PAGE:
Beginning March 29: To help insurance agents and financial advisors like you guide clients in making critical wealth, health and life decisions we will be moving our coverage from to

Our comprehensive coverage will help you expand your knowledge base and adapt a new client-centric approach that incorporates both insurance and investment solutions.

ThinkAdvisor’s new Life/Health channel is your roadmap to thriving in a disrupted environment.


Filed Under:Health Insurance, Individual Health

Optometrists see gaps in essential health benefits

(AP Photo/Charles Rex Arbogast)
(AP Photo/Charles Rex Arbogast)

The American Optometric Association (AOA) would like to get coverage for regular vision exams into the standard package of benefits that all major medical plans must offer.

Yi-Jhen Li and other researchers recently reported in the Archives of Ophthalmology that people with vision insurance are about 25 percent to 75 percent more likely to do well on selected vision health indicators than comparable people without vision insurance.

The AOA put out a statement welcoming the study, and the authors' conclusion that vision insurance for preventive eye care should be "mandatory in all health plans."

The Patient Protection and Affordable Care Act of 2010 (PPACA) calls for regulators to require all health insurers to offer a standard package of "essential health benefits" (EHB),  to help consumers compare coverage more readily and reduce the likelihood that some insurers' will try to hold down prices by skimping on benefits.

PPACA requires the EHB to include some preventive vision care benefits for children. The law does not require plans for adults to include preventive vision care benefits.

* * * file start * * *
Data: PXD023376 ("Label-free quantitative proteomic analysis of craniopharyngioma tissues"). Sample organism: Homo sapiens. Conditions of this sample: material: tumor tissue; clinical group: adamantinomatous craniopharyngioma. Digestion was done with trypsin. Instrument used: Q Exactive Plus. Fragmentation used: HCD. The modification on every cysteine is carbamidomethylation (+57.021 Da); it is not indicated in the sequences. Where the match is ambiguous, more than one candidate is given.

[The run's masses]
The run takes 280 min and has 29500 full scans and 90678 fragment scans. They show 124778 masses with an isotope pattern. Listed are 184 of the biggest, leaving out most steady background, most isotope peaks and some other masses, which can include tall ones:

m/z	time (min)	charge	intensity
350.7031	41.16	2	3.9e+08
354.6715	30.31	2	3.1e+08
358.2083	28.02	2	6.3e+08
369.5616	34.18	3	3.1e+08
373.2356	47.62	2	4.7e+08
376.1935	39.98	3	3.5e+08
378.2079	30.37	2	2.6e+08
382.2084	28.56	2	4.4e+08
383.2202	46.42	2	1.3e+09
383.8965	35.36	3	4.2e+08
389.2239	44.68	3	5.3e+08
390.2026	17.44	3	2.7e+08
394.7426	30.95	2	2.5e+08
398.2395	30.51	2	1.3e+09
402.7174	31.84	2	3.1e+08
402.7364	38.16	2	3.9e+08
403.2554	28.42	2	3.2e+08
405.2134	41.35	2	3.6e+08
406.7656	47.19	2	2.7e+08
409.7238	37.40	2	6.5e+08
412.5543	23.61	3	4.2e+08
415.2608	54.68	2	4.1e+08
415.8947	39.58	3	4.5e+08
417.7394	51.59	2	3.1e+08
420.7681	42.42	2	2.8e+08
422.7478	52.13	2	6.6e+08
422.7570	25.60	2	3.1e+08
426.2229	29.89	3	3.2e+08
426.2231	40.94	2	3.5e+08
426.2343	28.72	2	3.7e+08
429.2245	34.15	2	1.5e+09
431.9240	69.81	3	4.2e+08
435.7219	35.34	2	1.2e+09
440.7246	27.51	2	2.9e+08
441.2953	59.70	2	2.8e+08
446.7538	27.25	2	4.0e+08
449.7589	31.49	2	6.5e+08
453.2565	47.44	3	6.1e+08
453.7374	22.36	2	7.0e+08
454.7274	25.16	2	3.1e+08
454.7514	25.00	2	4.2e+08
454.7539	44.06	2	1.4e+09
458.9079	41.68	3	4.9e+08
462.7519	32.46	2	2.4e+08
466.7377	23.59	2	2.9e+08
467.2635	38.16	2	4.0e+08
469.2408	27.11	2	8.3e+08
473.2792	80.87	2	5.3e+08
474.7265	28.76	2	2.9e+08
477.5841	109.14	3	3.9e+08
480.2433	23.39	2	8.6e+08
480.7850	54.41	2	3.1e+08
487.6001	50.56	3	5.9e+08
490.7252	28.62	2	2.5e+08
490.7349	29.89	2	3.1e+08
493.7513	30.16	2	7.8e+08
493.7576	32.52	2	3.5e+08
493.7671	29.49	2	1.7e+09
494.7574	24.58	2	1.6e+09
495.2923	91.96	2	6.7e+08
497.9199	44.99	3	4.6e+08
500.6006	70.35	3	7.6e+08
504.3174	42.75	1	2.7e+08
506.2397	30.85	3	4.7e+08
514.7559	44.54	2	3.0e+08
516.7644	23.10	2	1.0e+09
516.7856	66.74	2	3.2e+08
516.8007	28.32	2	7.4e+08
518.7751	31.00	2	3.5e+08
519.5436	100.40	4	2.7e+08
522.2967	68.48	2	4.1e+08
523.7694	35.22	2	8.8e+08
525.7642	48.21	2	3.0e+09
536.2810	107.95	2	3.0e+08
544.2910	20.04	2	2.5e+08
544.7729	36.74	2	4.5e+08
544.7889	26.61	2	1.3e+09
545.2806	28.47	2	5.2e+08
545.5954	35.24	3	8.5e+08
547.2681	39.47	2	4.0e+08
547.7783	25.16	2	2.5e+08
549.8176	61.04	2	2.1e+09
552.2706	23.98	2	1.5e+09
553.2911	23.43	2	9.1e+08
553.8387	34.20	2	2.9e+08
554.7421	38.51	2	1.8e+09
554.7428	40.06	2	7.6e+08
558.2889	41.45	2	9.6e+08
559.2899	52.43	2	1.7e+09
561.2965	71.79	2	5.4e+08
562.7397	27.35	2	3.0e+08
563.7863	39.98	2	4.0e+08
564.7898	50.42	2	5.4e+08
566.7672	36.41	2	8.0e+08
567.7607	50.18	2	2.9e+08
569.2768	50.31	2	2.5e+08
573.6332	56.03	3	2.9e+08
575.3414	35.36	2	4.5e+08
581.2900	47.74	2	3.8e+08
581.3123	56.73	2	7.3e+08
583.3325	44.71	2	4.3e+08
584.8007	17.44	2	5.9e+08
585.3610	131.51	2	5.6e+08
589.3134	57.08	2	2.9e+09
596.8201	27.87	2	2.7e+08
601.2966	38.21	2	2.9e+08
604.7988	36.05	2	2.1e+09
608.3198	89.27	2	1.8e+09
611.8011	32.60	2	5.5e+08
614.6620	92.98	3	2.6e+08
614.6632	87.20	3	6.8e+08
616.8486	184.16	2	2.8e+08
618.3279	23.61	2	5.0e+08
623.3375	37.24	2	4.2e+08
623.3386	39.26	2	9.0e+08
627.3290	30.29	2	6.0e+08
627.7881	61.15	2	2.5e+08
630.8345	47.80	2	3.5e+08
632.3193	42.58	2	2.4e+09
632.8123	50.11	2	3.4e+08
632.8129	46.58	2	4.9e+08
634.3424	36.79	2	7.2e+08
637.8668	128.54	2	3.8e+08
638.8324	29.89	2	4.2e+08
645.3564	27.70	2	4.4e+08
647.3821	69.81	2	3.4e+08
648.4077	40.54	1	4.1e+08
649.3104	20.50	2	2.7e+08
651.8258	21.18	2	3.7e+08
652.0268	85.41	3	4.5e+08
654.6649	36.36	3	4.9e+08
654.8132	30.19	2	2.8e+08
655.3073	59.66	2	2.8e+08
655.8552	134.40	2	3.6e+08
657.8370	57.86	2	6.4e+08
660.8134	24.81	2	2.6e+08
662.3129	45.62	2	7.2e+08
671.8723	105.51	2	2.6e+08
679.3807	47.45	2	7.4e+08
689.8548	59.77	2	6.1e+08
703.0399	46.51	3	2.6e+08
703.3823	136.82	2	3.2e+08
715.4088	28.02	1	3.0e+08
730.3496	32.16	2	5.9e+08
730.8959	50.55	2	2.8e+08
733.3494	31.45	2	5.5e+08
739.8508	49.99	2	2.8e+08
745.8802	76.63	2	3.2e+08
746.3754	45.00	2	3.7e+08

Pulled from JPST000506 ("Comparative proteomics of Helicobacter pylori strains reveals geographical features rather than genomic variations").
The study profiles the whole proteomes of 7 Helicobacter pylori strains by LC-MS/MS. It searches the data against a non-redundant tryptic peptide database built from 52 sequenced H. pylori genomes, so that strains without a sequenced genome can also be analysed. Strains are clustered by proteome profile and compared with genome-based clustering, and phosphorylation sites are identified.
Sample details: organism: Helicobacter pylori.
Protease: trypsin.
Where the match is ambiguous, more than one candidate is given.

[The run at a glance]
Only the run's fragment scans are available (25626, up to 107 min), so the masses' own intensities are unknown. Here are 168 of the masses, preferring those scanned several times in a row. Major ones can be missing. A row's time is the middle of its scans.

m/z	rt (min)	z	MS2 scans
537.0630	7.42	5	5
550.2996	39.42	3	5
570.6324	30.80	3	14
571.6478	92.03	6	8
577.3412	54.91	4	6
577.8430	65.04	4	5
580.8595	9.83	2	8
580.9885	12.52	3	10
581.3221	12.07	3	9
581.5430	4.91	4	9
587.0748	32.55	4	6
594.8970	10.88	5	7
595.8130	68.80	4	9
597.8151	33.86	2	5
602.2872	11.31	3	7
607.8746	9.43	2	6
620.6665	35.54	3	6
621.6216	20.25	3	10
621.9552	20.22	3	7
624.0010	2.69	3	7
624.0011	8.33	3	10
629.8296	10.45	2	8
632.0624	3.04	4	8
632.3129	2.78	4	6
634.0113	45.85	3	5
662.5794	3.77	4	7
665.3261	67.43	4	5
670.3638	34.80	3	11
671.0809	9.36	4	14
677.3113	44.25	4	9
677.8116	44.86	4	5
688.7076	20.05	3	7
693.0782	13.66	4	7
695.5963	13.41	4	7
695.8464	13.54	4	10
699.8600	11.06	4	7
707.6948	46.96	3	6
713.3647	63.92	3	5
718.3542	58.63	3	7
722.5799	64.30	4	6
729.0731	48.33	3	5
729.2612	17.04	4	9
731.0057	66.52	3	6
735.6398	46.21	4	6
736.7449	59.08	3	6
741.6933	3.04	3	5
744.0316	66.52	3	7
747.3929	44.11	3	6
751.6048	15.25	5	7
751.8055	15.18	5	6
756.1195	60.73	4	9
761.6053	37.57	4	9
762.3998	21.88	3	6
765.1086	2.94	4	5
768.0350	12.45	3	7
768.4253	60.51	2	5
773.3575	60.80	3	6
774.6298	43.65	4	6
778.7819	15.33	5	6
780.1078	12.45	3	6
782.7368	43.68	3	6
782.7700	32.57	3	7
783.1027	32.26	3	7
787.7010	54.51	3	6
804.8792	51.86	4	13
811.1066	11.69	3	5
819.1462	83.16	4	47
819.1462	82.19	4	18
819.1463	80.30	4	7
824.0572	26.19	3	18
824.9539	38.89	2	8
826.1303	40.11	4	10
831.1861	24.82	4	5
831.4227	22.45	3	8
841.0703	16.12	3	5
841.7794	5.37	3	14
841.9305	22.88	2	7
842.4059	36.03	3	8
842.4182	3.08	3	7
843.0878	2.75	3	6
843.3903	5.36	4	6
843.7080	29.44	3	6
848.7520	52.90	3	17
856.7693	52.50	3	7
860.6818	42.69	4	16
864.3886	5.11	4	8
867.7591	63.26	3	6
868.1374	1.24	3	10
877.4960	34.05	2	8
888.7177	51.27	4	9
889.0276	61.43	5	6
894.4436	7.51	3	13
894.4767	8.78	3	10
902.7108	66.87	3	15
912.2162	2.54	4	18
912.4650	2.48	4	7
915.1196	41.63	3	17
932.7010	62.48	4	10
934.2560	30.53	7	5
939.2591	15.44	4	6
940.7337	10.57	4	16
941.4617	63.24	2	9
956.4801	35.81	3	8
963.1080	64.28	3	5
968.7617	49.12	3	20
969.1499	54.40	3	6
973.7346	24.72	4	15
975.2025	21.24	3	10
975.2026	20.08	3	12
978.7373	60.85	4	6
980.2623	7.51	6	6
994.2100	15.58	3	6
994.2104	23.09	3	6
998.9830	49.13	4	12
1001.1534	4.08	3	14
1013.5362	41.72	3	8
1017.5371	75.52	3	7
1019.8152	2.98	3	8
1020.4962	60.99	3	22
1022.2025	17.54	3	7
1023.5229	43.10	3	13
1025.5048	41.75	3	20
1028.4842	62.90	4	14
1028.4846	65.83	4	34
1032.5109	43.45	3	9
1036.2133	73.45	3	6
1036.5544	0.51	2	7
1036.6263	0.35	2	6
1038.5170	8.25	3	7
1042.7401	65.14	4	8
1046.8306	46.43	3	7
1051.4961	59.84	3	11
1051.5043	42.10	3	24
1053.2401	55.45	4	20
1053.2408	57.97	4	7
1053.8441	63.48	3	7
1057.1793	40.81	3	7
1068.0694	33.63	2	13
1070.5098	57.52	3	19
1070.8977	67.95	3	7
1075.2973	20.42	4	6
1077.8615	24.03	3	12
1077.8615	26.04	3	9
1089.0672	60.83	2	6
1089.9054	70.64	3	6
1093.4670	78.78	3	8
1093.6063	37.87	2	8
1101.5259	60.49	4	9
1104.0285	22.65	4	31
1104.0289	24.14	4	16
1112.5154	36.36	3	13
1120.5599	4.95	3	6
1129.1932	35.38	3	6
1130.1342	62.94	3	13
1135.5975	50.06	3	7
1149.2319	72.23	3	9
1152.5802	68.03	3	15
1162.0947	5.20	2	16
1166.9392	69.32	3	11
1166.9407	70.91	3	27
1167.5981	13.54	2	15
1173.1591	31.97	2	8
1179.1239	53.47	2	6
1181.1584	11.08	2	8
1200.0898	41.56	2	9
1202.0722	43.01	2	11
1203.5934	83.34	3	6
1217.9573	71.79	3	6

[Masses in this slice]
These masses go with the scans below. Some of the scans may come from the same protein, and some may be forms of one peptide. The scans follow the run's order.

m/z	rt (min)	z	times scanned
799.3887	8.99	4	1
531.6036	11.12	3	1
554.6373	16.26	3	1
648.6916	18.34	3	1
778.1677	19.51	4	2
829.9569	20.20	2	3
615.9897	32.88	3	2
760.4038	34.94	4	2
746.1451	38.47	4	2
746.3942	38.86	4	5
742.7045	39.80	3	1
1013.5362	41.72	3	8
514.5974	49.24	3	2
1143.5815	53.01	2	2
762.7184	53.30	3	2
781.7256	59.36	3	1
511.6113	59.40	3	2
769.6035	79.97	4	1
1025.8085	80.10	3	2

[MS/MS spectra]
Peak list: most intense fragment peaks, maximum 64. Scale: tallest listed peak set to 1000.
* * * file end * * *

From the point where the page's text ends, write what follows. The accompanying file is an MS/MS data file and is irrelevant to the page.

Dr. Stephen Montaquila, an AOA official, said the association agrees with Jhen and the other authors of the new Archives of Ophthalmology paper that vision care should be part of all medical plans.

The "optional, supplemental vision coverage that has predominated over the last 40 years is simply no longer good enough," Montaquila said in a statement. "Eye health and vision are much too important to remain just an option."

Montaquila noted that the Li group found that only about 60 percent of the people in their study had vision benefits, and that about 90 percent had major medical coverage.

That gap between vision benefits and medical benefits affects the likelihood that individuals will get eye exams, and that the individuals will get appropriate, timely care for conditions that could affect their vision, Montaquila said.

See also:

Featured Video

Most Recent Videos

Behind the scenes with Vicki Gunvalson [VIDEO]


In this exclusive interview, Vicki Gunvalson shares how she built a $15 million a year annuity business by planning for...

Regulator: Market may need to reinvent LTCI


Cioppa says Maine's governor wants to spur the creation of better products.

Dementia: It's more than Alzheimer's


An association calls for policymakers to remember lesser-known neurodegenerative conditions.

Protesters Disrupt WellPoint Annual Meeting


Hecklers call for more disclosures of information about political contributions.

Related resources

More Resources


Power your business with up-to-the-minute insurance news, analysis, and best practices from LifeHealthPro Daily eNewsletter – FREE.

Power your business with LifeHealthPro Daily eNewsletter – FREE.

Enter a valid email address.
Nichole Morford

Nichole Morford
Managing Editor

Thank you for subscribing to LifeHealthPro Daily!

Check Out More eNewsletters Now! Close

Advertisement. Closing in 15 seconds.